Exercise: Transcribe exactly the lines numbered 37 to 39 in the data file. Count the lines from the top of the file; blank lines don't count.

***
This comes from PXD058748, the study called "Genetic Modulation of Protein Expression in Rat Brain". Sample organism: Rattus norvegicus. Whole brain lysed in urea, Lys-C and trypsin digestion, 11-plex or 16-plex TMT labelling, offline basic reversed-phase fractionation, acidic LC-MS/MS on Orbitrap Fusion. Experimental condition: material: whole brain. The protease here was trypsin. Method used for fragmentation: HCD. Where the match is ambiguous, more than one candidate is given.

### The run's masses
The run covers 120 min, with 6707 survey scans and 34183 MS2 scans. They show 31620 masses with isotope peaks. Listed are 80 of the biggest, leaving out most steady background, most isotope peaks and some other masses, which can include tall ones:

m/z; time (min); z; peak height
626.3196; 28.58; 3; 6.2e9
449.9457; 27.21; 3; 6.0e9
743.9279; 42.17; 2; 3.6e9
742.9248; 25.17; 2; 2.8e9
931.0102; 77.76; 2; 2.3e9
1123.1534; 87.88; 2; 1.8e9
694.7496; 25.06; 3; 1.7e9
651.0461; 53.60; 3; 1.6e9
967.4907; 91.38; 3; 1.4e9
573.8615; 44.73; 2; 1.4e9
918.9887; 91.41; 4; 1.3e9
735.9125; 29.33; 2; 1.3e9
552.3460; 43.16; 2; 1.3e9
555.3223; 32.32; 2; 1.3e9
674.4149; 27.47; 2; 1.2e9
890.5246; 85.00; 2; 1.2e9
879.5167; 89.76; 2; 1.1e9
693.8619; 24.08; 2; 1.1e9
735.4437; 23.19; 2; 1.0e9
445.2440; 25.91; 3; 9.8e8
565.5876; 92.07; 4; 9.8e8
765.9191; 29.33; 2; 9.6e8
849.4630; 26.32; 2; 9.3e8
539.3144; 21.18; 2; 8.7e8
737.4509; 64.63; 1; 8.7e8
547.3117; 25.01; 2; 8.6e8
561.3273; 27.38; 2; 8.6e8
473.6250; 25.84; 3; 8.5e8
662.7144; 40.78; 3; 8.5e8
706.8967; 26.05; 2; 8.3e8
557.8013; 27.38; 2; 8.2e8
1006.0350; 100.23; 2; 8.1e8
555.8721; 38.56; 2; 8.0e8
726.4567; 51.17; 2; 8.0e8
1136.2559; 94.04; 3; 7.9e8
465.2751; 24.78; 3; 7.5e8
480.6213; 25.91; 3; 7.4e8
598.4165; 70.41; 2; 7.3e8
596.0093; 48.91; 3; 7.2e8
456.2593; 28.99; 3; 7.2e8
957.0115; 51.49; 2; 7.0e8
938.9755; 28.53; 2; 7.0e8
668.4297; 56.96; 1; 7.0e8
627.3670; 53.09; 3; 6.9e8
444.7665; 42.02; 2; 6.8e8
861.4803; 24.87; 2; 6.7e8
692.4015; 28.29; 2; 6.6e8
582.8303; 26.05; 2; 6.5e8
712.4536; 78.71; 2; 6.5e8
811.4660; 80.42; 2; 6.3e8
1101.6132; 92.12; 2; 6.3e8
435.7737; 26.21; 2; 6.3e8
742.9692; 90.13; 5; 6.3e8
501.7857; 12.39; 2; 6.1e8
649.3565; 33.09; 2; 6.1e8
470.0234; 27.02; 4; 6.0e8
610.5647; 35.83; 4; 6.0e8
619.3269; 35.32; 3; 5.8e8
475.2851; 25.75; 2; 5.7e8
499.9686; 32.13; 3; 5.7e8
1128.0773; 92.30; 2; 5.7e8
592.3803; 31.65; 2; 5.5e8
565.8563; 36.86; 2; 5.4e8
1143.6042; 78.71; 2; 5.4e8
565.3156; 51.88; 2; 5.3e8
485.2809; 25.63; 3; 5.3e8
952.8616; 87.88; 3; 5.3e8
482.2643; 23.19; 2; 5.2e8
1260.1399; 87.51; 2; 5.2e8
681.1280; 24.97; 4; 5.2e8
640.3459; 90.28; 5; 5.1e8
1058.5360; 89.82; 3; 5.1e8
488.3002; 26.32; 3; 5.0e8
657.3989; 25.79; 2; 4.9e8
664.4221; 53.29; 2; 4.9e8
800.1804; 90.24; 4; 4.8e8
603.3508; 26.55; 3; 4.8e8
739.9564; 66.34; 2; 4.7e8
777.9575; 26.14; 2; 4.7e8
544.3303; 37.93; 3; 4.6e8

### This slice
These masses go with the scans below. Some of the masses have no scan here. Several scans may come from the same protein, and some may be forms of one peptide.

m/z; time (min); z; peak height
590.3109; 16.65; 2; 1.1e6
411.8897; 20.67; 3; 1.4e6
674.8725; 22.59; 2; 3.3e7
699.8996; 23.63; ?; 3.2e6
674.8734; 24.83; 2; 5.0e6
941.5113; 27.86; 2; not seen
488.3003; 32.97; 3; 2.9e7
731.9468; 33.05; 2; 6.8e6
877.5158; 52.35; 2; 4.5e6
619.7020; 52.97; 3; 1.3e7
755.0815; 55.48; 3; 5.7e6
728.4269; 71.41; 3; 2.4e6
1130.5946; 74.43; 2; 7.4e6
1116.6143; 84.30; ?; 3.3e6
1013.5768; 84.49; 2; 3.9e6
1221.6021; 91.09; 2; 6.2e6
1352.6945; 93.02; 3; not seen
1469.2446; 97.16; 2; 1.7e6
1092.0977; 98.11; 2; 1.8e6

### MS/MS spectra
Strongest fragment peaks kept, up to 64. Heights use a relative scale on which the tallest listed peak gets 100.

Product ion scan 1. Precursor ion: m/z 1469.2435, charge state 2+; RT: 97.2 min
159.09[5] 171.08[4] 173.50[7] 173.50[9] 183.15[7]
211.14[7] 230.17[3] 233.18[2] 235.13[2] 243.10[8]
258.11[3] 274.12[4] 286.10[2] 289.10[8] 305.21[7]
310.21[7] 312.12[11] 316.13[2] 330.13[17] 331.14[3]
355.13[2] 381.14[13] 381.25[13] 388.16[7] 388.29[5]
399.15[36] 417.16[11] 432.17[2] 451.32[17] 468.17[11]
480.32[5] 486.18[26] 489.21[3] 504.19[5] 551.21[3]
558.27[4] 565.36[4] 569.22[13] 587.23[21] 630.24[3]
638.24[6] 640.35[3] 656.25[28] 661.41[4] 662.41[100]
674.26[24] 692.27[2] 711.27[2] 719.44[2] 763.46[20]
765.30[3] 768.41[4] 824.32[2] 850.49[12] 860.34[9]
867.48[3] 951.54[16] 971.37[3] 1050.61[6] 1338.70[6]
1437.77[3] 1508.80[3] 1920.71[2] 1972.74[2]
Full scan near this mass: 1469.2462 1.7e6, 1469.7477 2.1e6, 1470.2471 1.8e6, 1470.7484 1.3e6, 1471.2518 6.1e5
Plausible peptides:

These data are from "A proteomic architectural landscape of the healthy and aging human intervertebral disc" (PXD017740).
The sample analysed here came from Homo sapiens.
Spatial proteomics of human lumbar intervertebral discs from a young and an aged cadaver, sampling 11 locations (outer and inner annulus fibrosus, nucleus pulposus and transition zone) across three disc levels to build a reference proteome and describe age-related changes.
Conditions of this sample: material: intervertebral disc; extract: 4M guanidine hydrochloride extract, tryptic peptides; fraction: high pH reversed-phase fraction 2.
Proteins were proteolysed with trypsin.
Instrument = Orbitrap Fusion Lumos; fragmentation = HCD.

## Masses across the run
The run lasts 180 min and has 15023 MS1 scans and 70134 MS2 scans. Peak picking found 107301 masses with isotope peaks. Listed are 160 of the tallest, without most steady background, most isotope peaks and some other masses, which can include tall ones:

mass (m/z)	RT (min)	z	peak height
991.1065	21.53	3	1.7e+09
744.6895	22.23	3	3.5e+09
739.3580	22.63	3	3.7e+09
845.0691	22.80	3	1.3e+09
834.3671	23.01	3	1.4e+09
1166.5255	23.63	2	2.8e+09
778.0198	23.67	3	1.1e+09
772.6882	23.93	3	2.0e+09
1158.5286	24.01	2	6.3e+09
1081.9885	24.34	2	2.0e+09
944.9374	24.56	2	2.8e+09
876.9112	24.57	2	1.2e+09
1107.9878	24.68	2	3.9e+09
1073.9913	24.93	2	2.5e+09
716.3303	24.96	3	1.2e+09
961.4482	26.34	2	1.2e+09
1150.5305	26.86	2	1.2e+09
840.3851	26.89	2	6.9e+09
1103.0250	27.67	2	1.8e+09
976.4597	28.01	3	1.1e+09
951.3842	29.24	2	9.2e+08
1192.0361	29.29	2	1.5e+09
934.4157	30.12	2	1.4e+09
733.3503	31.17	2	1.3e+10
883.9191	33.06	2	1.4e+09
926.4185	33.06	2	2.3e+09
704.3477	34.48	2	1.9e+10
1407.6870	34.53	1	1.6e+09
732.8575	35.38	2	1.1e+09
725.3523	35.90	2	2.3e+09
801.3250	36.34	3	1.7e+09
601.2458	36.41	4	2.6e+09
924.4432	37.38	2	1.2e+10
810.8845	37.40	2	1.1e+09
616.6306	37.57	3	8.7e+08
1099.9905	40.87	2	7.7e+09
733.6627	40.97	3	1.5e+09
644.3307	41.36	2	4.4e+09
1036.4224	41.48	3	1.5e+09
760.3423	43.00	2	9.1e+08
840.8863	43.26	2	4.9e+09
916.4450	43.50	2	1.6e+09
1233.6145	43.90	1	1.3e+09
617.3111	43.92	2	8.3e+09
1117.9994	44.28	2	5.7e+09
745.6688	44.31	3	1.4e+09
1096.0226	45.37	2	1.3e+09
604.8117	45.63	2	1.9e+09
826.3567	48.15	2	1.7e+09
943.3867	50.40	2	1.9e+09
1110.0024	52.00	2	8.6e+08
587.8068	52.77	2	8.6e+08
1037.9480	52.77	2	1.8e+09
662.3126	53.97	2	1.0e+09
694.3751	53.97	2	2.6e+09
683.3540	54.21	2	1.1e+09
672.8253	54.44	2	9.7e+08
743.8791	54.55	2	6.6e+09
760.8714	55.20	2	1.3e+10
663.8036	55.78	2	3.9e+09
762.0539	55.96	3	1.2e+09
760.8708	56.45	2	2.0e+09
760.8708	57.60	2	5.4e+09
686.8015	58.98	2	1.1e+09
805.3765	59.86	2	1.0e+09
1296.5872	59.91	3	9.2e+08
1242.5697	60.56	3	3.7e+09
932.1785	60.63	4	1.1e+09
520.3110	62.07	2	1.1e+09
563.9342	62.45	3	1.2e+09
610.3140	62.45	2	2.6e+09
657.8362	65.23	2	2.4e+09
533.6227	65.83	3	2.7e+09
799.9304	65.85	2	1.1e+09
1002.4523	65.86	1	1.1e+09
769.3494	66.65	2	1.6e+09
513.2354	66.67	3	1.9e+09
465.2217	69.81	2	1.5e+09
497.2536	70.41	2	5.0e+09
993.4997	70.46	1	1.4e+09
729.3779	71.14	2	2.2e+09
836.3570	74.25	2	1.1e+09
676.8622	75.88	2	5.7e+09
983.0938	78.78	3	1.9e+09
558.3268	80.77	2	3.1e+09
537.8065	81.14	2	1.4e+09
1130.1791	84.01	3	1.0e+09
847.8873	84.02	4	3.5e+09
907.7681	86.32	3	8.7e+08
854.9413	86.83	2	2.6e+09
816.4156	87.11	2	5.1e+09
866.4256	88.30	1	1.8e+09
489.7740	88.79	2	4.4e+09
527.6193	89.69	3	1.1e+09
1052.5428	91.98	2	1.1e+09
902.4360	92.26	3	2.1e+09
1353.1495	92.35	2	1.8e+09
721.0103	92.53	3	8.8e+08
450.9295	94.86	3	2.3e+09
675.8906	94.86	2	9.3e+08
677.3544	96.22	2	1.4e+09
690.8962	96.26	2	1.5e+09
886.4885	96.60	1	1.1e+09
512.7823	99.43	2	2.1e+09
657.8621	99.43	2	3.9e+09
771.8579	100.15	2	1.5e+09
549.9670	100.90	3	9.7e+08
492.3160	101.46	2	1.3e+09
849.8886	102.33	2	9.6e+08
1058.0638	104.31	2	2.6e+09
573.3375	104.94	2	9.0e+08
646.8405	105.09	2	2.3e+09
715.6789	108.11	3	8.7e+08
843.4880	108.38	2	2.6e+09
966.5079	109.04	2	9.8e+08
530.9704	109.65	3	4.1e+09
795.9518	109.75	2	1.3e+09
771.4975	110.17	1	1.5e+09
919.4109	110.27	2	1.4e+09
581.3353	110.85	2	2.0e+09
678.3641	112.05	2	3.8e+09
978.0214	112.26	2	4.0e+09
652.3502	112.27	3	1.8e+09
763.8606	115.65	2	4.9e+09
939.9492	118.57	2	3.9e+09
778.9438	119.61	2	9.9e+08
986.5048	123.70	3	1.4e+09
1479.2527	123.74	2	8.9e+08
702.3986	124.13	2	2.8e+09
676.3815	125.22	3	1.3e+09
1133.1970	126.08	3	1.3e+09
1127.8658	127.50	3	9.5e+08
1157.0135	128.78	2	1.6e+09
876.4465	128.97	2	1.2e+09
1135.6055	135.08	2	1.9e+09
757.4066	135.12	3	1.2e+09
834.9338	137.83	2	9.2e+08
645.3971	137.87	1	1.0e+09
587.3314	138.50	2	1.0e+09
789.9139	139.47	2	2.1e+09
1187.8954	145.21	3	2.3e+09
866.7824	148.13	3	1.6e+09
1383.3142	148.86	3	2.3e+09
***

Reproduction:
555.8721; 38.56; 2; 8.0e8
726.4567; 51.17; 2; 8.0e8
1136.2559; 94.04; 3; 7.9e8